Instead of following the traditional route of mass-killings (the automatic killing of dogs should not be considered "euthanasia"), Kay County reached out to the animal protection movement and asked for help. The Oklahoma Alliance for Animals, Best Friends and BadRap responded. And so did the public. When the Kay County Sheriff's department asked for help with donations, food and care for the dogs - thousands of dollars poured, enough food for a month was trucked in, and people showed up in support of these dogs. Amazing. The "owner" of the dogs has been charged with 70 counts of animal cruelty.

BadRap sent two representatives out to Oklahoma to evaluate the dogs. While there isn't final word from BadRap on how many dogs were euthanized or saved, we know that some are on their way to California for a new lease on life. It is one thing to euthanize because the dog is too shut down or too aggressive to pass behavioral tests or because there just aren't enough rescues to take in 100+ dogs, it is a whole other ball game to kill a dog because he looks a certain way. Since when did head size and the musculature of animal take precedence over their behavior?

It's great some of these dogs have a second chance. And, like the dogs adopted and saved from Vick's property, these dogs will continue to be ambassadors for pit bulls. They will show their community that a dog from a fight bust or from a cruelty case can be a model canine representative. They will show people that pit bulls are dogs, that they deserve as much of a chance at a good life as any other pup.

See BadRap's slideshow here

Sunday, December 21, 2008

Lucas County dog killer gets "award"

A hate-mongering group has awarded Tom "I kill adoptable dogs" Skeldon of Lucas County, Ohio with "Dog Warden of the Year'. No matter that has only been around for a year. No matter that it was founded by a woman with a serious grudge against anyone with a dog who looks like a pit bull. And no matter that the so-called dog-bite victim advocacy group is really just a front for discriminatory legislation, fear-mongering and hate.

The Lucas County Dog Warden killed 1,354 dogs in 2007 for looking like a pit bull. An additional 1,210 dogs were killed as well. Only 400 animals were adopted and, theoretically, another thousand were returned to their owners or farmed out to rescue organizations. I don't know about you but is a65% kill rate award worthy? Is the fact that dog bites have increased in Lucas County award worthy?

In one article, Tom Skeldon claims that things have gotten better since, well, since 1979. Yes, 30 years ago, things were worse for dogs in Lucas County. But how much worse? The euthanasia rate was about 76%. Flash forward 30 years and the kill rate is 65% - an 11% decrease in 30 years is not something I'd report as an improvement.

Fact is Tom Skeldon is a dog-murderer. No one should receive accolades for that.

The Toledo Blade accepts letters to the editor. is the email; keep it to 300 words or less, be respectful, include your full name, address and phone number for verification purposes.

Thursday, December 4, 2008

Kay County: Trying to help confiscated pit bulls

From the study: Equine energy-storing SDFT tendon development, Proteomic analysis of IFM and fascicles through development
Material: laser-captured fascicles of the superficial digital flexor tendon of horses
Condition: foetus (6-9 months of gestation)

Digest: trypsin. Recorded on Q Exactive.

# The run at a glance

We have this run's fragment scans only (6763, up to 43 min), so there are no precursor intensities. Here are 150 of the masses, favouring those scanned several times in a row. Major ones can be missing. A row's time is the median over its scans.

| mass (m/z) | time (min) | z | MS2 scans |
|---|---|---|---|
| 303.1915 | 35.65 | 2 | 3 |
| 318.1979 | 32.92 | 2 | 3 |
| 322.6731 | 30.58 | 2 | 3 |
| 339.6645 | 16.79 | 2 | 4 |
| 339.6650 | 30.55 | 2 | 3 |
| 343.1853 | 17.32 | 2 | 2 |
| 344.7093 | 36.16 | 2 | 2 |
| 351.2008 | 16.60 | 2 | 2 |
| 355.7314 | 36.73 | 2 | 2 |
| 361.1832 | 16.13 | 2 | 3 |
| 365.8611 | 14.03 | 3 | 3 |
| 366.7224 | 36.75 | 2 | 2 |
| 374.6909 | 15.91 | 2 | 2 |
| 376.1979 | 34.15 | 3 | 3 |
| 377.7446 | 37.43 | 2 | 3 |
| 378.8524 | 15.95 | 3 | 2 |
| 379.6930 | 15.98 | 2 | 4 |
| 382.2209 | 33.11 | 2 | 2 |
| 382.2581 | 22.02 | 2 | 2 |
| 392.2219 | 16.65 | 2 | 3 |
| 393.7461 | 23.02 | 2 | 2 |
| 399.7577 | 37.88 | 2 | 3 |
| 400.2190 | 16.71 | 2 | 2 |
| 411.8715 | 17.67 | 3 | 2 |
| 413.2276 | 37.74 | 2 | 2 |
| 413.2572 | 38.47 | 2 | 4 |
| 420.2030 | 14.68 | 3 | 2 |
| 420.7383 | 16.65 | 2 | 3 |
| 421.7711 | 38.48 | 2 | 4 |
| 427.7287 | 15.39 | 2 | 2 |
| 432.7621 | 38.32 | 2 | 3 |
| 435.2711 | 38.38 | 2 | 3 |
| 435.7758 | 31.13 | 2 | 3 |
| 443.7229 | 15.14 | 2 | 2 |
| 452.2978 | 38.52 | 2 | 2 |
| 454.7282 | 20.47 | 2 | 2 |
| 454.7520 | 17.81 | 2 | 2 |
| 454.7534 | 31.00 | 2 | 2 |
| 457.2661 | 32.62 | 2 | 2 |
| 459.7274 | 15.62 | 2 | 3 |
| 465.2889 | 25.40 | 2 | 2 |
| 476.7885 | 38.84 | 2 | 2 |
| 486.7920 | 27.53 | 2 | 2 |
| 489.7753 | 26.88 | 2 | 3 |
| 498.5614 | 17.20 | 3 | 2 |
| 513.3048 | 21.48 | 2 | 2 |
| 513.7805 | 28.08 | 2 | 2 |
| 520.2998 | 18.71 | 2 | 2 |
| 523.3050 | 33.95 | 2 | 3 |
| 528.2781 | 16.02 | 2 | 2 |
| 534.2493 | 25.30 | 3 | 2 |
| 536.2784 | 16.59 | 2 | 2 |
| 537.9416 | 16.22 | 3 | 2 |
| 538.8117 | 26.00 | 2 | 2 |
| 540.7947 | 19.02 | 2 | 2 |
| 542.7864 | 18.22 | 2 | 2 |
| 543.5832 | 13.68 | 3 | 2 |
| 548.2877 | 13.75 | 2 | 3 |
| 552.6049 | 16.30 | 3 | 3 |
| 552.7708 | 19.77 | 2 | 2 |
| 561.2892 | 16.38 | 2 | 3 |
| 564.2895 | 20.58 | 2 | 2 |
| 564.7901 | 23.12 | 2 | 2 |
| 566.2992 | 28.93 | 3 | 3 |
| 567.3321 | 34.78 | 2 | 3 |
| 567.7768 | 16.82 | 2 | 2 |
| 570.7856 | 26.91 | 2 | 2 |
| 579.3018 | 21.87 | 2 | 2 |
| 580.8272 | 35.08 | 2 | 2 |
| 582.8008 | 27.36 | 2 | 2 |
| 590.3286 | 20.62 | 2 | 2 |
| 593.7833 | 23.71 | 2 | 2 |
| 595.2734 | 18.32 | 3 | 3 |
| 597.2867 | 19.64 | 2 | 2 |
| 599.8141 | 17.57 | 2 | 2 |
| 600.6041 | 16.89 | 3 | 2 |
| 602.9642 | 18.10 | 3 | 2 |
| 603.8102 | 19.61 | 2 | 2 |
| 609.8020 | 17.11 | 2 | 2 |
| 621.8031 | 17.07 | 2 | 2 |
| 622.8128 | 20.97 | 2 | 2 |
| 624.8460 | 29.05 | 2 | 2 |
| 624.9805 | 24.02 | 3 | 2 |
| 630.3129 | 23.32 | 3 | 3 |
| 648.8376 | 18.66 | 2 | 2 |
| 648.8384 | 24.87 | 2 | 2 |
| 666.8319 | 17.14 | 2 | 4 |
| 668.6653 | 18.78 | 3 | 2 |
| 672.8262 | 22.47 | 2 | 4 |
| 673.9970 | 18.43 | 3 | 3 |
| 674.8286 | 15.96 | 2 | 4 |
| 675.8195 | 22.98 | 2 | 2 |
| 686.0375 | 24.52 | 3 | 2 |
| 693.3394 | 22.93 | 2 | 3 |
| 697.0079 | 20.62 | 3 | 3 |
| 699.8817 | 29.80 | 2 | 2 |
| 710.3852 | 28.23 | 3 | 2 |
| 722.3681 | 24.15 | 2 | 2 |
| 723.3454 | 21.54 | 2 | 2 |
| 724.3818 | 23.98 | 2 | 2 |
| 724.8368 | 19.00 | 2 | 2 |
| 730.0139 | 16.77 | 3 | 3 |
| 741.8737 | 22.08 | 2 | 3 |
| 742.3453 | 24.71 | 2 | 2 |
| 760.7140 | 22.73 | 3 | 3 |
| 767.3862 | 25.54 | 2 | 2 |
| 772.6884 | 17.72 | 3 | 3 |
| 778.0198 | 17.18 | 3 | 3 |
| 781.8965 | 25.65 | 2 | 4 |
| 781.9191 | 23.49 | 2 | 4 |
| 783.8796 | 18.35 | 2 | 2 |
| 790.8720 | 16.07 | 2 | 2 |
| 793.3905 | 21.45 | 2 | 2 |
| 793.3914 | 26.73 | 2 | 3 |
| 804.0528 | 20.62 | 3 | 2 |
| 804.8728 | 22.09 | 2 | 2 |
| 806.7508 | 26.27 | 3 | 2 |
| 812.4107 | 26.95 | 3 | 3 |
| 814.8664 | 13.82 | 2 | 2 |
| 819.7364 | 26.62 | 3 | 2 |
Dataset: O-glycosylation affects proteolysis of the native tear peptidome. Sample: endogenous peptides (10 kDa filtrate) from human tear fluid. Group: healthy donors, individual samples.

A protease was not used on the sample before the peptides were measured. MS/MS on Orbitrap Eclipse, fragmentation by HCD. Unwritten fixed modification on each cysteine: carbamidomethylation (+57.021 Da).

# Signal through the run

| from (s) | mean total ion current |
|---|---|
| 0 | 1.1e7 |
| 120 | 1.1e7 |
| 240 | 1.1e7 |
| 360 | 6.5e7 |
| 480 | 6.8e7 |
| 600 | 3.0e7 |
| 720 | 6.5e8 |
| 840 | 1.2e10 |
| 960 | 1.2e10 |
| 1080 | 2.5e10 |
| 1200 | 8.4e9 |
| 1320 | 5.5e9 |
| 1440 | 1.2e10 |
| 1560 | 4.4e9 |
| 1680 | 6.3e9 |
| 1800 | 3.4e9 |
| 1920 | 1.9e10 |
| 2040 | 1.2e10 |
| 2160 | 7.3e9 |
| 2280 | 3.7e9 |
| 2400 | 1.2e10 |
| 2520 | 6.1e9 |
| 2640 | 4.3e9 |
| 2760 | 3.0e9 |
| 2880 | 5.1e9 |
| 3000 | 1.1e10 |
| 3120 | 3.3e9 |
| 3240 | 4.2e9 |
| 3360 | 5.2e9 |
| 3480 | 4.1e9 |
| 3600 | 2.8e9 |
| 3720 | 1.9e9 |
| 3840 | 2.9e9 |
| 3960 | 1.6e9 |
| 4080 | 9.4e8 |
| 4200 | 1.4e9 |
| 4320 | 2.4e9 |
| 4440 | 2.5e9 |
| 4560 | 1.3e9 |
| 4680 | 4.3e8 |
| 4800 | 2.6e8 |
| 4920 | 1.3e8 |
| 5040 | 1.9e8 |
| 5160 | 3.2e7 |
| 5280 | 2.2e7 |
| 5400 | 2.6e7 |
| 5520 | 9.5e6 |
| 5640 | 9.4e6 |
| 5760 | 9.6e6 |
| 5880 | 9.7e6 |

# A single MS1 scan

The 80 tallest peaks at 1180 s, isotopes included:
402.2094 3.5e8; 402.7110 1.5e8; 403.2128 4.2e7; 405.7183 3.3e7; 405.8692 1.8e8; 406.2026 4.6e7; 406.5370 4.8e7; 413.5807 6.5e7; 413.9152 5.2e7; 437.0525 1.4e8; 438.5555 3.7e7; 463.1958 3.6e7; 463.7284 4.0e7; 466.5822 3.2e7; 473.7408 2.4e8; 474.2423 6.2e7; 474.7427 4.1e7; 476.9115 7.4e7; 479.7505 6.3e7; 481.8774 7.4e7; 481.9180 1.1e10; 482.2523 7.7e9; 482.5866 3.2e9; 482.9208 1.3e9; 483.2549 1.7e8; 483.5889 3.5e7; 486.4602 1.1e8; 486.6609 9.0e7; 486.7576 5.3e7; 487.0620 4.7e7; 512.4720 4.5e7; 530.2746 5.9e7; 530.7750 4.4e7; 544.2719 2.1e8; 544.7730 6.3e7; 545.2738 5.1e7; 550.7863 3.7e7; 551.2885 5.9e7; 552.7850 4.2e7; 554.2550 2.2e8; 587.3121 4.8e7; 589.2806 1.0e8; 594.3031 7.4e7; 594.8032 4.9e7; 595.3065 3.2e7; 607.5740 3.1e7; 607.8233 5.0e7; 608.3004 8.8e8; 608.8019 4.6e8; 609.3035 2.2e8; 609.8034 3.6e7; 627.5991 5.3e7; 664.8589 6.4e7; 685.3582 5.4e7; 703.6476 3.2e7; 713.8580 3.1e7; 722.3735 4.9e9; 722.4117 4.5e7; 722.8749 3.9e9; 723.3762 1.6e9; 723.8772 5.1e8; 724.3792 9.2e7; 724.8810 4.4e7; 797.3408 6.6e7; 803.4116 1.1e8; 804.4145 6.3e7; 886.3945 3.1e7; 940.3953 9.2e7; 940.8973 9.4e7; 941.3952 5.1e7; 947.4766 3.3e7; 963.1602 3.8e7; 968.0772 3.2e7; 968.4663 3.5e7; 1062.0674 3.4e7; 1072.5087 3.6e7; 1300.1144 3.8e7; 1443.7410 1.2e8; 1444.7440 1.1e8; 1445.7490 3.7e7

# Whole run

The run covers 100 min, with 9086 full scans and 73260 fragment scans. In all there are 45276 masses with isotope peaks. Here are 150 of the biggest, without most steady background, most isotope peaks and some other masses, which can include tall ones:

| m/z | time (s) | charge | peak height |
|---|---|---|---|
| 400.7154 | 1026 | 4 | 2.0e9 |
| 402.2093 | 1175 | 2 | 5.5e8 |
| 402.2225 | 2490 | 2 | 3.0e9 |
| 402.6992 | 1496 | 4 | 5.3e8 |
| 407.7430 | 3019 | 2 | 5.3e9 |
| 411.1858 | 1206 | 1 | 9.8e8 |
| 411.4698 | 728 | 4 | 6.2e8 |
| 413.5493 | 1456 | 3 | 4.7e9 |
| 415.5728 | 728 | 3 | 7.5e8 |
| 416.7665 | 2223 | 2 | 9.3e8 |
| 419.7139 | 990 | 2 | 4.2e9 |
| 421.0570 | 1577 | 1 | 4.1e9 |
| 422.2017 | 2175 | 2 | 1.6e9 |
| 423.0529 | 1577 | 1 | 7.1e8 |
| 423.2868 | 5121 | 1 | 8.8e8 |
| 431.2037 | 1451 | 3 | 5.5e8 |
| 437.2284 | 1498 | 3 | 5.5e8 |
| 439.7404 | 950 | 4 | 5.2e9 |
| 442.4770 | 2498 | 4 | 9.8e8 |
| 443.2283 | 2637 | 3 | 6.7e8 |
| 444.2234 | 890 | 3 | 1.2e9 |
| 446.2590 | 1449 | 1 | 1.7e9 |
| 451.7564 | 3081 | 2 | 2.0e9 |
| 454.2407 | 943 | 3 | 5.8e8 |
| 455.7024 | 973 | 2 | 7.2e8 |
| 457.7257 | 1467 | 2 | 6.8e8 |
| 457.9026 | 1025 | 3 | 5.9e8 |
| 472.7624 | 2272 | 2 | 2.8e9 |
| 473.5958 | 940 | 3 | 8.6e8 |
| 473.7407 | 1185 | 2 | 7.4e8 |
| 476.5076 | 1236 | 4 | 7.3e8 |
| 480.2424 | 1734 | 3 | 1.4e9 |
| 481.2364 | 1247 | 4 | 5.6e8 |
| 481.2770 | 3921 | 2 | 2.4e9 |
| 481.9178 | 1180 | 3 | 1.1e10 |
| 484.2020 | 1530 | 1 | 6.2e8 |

I generally avoid posting stories of pit bull confiscations because they invariably end poorly for the dogs. Houston showed us how poorly to handle a dog fight bust by killing nearly 200 pit bulls confiscated from a fight bust. Instead of treating dogs as individuals who are victims of a crime, many police and shelter agencies treat these dogs as criminals. It's likely none of these dogs were given one lick of a chance.

Enter Kay County, Oklahoma and the confiscation of more than 100 neglected pit bulls. These are not being marked as "fighting dogs" (that alone improves their chance for adoption) but as neglected dogs who need a chance.

The photo line says it all about the dog pictured: "One of more than 100 Pit Bulls found neglected near Newkirk looks for attention."

No mention of dangerously out of control evil baby-eating machines - just dogs in a state of disrepair from prolonged neglect and starvation. Officials even went so far as to attempt reviving a dead puppy from a little found alone and starving inside a building.

And the dogs? There is no mention of killing them. In fact, a point is made to state that the sheriff's department is in touch with Best Friends* and is also looking for volunteers to help take care of the dogs. Volunteers to help take care of the dogs! As in possibly interact with over 100 pit bulls!! Bless their hearts.

If you're in Oklahoma or just want to do a good thing for these dogs, donate to the care of these dogs. It's so important to let Kay County know that people across the country care and care a lot about pit bulls. If you cannot donate to Kay County, try donating to your local shelter; be it money or your time or toys or blankets. Every little bit to improve the lives of shelter animals is a wonderful way to put your compassion into action.

The sheriff's department is seeking donations of money, dog food and buckets for water. Donations may be sent to the Kay County Sheriff's Office, 110 S. Maple, Newkirk, OK 74647.

They are also looking for volunteers to take care of the dogs.

Kelley may be reached at the sheriff's office. (580) 362-2517.

News article

*Regardless of your opinion on Best Friends, that Kay County is even reaching to save these dogs speaks volumes.